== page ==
May 22, 2016
And so dear Rabbi, after dragging you through 2,000 years of mostly unpleasant history, I am ready to answer your question. Must a Jew convert? Yes. So must the pope, so must the president, so must I, as well as all Jews and Christians, especially the clergy. Convert to what? I must be converted to the righteousness of the G-d of Abraham, Isaac and Jacob. I have tried to demonstrate that the idea of chosen-ness is at the heart of the problem.
If my people are the chosen, then you really should forsake your people and join mine, as was required by both Jew and gentile for centuries. At least until modern times, no matter how much a Jew tried to join the Goyim (gentiles), he really couldn’t. There was always suspicion that the conversion wasn’t real, as in the case of Spain and the conversos. As far as people like Hitler, Stalin and those like them were concerned, the waters of Baptism could never wash away Jewishness. A Jew could never really become a gentile and I suspect the reverse was true. A gentile might convert, but he would never be quite Jewish, maybe his children or grandchildren, but the stain of baptismal water could never quite be forgotten.
My point in all this history is that it wasn’t that way at first. The first century was a heated argument about what it meant to be an Israelite. I have struggled for years to understand righteousness (in Hebrew, “zedekah,” in Greek “diakosyne”). This is as far as I have come: to be righteous is to be godly, to imitate the love and generosity of G-d as much as possible because G-d alone is truly righteous. The best I can hope for is to imitate, to struggle towards His life giving, generous righteousness. You, a rabbinic Pharisee, believe that righteousness, to the degree it can be attained is available in the precepts of the Torah. Am I right in saying that the Torah is instruction in how to walk in the way of righteousness? We followers of Jesus claim that He is ultimate Torah, the Torah come to life and the ultimate instruction in how to walk in the world. I remember asking you to comment on something another rabbi was once heard to say, that G-d is hesed (loving kindness). And, as I thought you would say, you told me that “A Jew cannot say this. All that a Jew can really say is that G-d is ONE. Loving kindness is an attribute of G-d, but we cannot say that G-d is hesed.”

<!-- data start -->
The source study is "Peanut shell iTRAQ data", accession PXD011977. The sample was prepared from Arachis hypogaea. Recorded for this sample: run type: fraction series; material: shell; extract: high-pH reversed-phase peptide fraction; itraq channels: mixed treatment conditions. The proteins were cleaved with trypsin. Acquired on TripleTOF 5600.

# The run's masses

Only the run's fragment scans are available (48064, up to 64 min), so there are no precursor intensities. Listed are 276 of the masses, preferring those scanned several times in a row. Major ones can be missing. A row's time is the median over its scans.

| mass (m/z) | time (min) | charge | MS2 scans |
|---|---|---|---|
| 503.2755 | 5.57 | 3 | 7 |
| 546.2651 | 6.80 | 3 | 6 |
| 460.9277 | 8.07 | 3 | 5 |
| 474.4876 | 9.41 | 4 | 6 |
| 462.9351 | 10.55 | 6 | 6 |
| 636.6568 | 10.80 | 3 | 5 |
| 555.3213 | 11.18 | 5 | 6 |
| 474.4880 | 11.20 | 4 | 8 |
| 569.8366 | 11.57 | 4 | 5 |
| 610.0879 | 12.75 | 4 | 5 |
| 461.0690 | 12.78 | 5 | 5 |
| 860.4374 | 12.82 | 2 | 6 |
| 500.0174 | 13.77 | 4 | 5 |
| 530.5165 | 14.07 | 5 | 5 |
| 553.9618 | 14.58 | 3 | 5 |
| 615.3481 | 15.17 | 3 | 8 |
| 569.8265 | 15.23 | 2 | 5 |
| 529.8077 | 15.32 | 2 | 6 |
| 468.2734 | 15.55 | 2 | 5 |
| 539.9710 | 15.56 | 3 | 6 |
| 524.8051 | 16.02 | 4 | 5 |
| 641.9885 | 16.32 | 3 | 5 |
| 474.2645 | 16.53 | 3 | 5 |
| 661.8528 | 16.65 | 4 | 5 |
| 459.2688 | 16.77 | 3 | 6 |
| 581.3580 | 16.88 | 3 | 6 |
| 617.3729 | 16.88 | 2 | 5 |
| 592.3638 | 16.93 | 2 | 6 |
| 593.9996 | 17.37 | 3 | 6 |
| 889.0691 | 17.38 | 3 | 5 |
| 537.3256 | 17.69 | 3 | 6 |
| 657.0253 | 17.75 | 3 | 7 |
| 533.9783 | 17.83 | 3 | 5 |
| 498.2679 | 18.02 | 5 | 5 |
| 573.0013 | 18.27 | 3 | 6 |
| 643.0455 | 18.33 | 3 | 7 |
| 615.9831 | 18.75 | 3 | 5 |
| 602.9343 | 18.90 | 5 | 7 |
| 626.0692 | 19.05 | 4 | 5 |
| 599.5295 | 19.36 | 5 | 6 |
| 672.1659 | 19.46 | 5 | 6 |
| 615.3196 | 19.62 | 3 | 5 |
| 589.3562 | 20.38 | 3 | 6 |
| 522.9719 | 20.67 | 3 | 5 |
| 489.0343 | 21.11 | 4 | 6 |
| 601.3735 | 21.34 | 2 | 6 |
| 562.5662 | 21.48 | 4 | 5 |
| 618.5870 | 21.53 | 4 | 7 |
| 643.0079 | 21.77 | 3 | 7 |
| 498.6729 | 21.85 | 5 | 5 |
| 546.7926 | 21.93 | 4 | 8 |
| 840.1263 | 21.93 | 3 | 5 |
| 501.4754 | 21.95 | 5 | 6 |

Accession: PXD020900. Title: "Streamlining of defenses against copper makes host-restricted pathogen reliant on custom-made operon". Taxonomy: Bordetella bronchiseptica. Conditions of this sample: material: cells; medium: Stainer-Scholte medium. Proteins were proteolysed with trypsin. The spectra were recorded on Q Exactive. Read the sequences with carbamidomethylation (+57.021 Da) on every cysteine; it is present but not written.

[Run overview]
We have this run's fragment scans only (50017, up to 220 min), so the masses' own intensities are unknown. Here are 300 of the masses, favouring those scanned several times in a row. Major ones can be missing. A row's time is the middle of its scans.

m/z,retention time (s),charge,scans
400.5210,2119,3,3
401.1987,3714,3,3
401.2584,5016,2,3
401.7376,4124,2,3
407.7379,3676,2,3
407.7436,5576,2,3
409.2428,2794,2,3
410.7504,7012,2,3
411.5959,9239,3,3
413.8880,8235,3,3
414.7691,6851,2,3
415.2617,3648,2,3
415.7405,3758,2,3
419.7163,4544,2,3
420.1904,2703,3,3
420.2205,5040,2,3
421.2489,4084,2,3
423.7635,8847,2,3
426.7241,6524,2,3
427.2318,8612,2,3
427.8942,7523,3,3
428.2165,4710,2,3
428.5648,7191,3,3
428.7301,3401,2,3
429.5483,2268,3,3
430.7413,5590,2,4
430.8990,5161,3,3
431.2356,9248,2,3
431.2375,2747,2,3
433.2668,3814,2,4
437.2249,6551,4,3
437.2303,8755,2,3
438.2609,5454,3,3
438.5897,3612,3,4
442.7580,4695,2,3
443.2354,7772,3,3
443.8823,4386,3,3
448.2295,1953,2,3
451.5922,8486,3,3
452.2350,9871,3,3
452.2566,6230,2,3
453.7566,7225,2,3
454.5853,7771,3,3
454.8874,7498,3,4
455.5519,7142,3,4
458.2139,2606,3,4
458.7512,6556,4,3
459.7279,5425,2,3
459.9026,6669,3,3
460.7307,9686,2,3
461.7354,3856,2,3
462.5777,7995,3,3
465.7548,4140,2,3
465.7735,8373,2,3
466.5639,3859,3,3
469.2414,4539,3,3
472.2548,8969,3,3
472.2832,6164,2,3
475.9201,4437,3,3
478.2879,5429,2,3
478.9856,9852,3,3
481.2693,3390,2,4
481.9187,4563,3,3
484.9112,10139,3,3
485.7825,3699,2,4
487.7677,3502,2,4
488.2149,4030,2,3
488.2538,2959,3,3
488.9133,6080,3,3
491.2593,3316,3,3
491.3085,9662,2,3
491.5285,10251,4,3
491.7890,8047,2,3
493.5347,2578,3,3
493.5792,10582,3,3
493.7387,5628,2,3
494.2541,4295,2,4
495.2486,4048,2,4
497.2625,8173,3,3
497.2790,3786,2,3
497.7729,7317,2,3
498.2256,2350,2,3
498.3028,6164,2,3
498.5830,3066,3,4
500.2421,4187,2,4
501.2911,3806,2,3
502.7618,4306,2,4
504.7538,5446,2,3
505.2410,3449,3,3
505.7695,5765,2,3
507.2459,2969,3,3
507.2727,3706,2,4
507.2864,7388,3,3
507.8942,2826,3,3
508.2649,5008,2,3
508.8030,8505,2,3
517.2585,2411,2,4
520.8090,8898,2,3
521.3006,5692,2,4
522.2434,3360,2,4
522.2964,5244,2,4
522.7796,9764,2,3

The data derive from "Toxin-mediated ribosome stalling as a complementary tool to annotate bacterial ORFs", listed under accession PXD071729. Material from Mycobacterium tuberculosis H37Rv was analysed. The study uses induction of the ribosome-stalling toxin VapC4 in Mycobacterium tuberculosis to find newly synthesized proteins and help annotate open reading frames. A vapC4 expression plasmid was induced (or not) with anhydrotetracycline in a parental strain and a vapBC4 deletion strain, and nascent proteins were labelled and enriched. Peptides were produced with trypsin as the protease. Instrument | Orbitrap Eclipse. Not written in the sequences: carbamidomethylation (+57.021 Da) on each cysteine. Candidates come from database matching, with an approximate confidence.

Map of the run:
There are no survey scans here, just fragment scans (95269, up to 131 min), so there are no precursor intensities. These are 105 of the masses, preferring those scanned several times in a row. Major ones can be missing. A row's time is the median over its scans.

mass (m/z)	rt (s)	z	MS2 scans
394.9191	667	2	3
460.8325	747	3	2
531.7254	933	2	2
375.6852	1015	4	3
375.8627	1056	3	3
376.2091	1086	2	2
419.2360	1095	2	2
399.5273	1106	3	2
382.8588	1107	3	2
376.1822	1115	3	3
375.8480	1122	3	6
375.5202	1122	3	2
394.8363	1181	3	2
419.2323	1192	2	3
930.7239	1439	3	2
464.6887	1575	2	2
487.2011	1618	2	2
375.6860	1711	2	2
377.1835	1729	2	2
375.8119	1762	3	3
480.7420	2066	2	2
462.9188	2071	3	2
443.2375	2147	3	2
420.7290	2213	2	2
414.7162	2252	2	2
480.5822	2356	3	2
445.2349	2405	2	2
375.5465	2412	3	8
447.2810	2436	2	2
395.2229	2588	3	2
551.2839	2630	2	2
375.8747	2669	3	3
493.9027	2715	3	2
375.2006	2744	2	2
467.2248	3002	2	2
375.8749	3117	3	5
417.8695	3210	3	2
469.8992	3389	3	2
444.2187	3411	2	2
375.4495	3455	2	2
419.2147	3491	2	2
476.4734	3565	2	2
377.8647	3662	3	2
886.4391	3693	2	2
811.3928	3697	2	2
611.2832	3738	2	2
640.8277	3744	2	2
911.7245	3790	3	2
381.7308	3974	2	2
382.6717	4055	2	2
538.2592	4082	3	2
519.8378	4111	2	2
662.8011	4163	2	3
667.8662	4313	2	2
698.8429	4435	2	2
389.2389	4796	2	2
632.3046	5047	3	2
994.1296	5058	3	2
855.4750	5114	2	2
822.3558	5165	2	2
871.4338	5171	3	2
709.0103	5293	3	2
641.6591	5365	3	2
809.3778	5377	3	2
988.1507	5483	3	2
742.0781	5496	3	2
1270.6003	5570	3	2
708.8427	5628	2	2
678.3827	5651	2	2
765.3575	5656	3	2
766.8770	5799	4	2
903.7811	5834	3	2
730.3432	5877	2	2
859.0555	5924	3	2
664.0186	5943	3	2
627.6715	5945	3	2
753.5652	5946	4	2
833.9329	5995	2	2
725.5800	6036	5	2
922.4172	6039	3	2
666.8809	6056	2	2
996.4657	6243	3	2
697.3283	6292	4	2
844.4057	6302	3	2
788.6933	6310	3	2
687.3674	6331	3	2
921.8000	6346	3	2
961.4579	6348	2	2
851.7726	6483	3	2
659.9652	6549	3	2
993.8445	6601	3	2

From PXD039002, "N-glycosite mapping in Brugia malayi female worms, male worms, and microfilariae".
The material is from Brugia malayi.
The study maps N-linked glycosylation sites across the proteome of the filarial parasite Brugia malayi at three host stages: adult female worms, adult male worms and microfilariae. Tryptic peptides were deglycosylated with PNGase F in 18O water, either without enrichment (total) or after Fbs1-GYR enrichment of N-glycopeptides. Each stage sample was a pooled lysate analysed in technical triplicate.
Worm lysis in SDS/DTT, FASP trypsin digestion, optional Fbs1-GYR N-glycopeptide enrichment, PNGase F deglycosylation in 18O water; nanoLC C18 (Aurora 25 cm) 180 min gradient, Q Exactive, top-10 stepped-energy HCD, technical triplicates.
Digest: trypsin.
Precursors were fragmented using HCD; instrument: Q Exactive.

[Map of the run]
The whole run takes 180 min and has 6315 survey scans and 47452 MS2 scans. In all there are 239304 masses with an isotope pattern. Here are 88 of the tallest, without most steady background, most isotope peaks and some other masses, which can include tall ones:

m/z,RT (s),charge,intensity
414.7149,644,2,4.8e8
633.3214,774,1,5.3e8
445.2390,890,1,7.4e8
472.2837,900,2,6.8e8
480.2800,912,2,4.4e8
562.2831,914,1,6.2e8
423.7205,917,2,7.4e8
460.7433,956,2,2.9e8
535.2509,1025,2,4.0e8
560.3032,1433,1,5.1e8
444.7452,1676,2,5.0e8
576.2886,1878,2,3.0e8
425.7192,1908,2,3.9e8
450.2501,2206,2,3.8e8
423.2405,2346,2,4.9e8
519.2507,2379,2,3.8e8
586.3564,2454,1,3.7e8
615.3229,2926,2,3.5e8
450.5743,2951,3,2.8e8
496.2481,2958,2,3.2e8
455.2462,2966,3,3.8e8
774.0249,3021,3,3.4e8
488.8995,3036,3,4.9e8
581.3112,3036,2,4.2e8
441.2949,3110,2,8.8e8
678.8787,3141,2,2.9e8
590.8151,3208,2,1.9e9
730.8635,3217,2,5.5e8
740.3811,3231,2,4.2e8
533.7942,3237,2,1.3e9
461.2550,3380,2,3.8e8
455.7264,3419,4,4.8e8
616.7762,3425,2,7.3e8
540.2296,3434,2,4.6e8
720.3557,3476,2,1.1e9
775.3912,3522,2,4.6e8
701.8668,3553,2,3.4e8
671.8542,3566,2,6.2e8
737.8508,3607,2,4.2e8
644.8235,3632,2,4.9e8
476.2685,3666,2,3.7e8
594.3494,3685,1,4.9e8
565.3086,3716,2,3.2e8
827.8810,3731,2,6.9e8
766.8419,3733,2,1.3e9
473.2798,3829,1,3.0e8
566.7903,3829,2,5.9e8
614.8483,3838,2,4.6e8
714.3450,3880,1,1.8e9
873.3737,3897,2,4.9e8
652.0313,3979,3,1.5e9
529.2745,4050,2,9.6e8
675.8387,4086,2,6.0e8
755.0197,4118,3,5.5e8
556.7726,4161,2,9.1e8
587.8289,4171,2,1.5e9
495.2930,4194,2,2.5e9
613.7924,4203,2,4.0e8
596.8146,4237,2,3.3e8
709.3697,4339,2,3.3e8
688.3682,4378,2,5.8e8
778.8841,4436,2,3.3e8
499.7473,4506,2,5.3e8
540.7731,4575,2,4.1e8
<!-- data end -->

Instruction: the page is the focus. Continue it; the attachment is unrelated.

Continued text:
We believe that Jesus of Nazareth fulfilled the binding of Isaac on the cross and so doing showed us that G-d is what He asked of Abraham – total, self-sacrificing Hesed and Ahubah, that is, Love. He made us in His own image, an image which we darken with sin and selfishness. We, the followers of the little heretical sect of the Nazarenes insist that Jesus was the Messiah, son of Joseph and that he will return as the glorious Messiah, son of David. We believe He was more than we expected. He was the very heart of G-d, which has always been fixed on His people, Israel. And we believe that He showed us Heaven’s plan which is more than we expected. We claim that He taught us that the ONE-ness of G-d is a One-ness of union, not of isolation and that the destiny of humanity is to be restored to intimacy with the Fellowship that is G-d.
Don’t worry if this is a bit hard to swallow. I am not expecting you to do so. However, these are not ideas completely foreign to Judaism, especially in the Meditative Kabbalah and exemplified by Abulafia. We Notzri (Nazarenes) are not really completely foreign to you. Even our Trinity which we claim to be perfectly one yet perfectly diverse sounds strangely Kabbalistic because it is about union with the divine. We believe that the Messiah revealed the fullness of the divine nature and has invited us to participate in that sacred fullness.
As I said, I am certainly not expecting you to say, “Oh, now I understand!” In fact, knowing as I do and you knowing me as you do, I can almost hear you saying, “No, don’t be crazy. You misunderstood, and I’ve warned not to get involved with Kabbalah!” Don’t worry. I won’t get involved with Kabbalah. I leave that sort of thing to Hollywood Goyim, but I am trying to say that we, Nazarenes and rabbinic Pharisees or as most people would say “Christians and Jews,” are after the same thing: true union with the divine. We believe it can be attained by grace and trust, and by Heaven’s generosity, but we are struggling after righteousness and we define righteousness by Torah and Hebrew Scriptures.
Most Christians don’t understand this. Why should I expect Jews to understand it? This was what Paul taught and what Jesus incarnated, at least as I understand it. So many have made the whole thing a matter of joining the club. You must be my religion and my nationality to get in the pearly gates and to receive your mansion on a street of gold. There is no mansion. There are no streets of gold. Jesus never talked about a mansion or gold streets. He talked about the Father’s house where there is a place for me and for you and for every human being who strives for and accepts the righteousness of G-d. To accept Heaven on Heaven’s terms and not on our own, to seek righteousness by our own stumbling towards light, we are in the same boat you and I.
In a sense I don’t want you to join my club. I want to be allowed to join yours, though I may not understand it in same way as you. I genuinely believe that that the Torah is G-d’s heart and Jesus of Nazareth is the Torah come to life. There are a thousand reasons to say this is wrong, but this Jesus has drawn me closer to righteousness, despite my resistance to His invitation.
We Christians and Jews are not strangers and we must not be. You have brought me closer to the Messiah by your patient explanation of Torah, and I can only hope that I have brought you some little encouragement as you pursue the life of righteousness. Together, let us both be ever more converted to the G-d who is ONE!
Your friend and devoted student.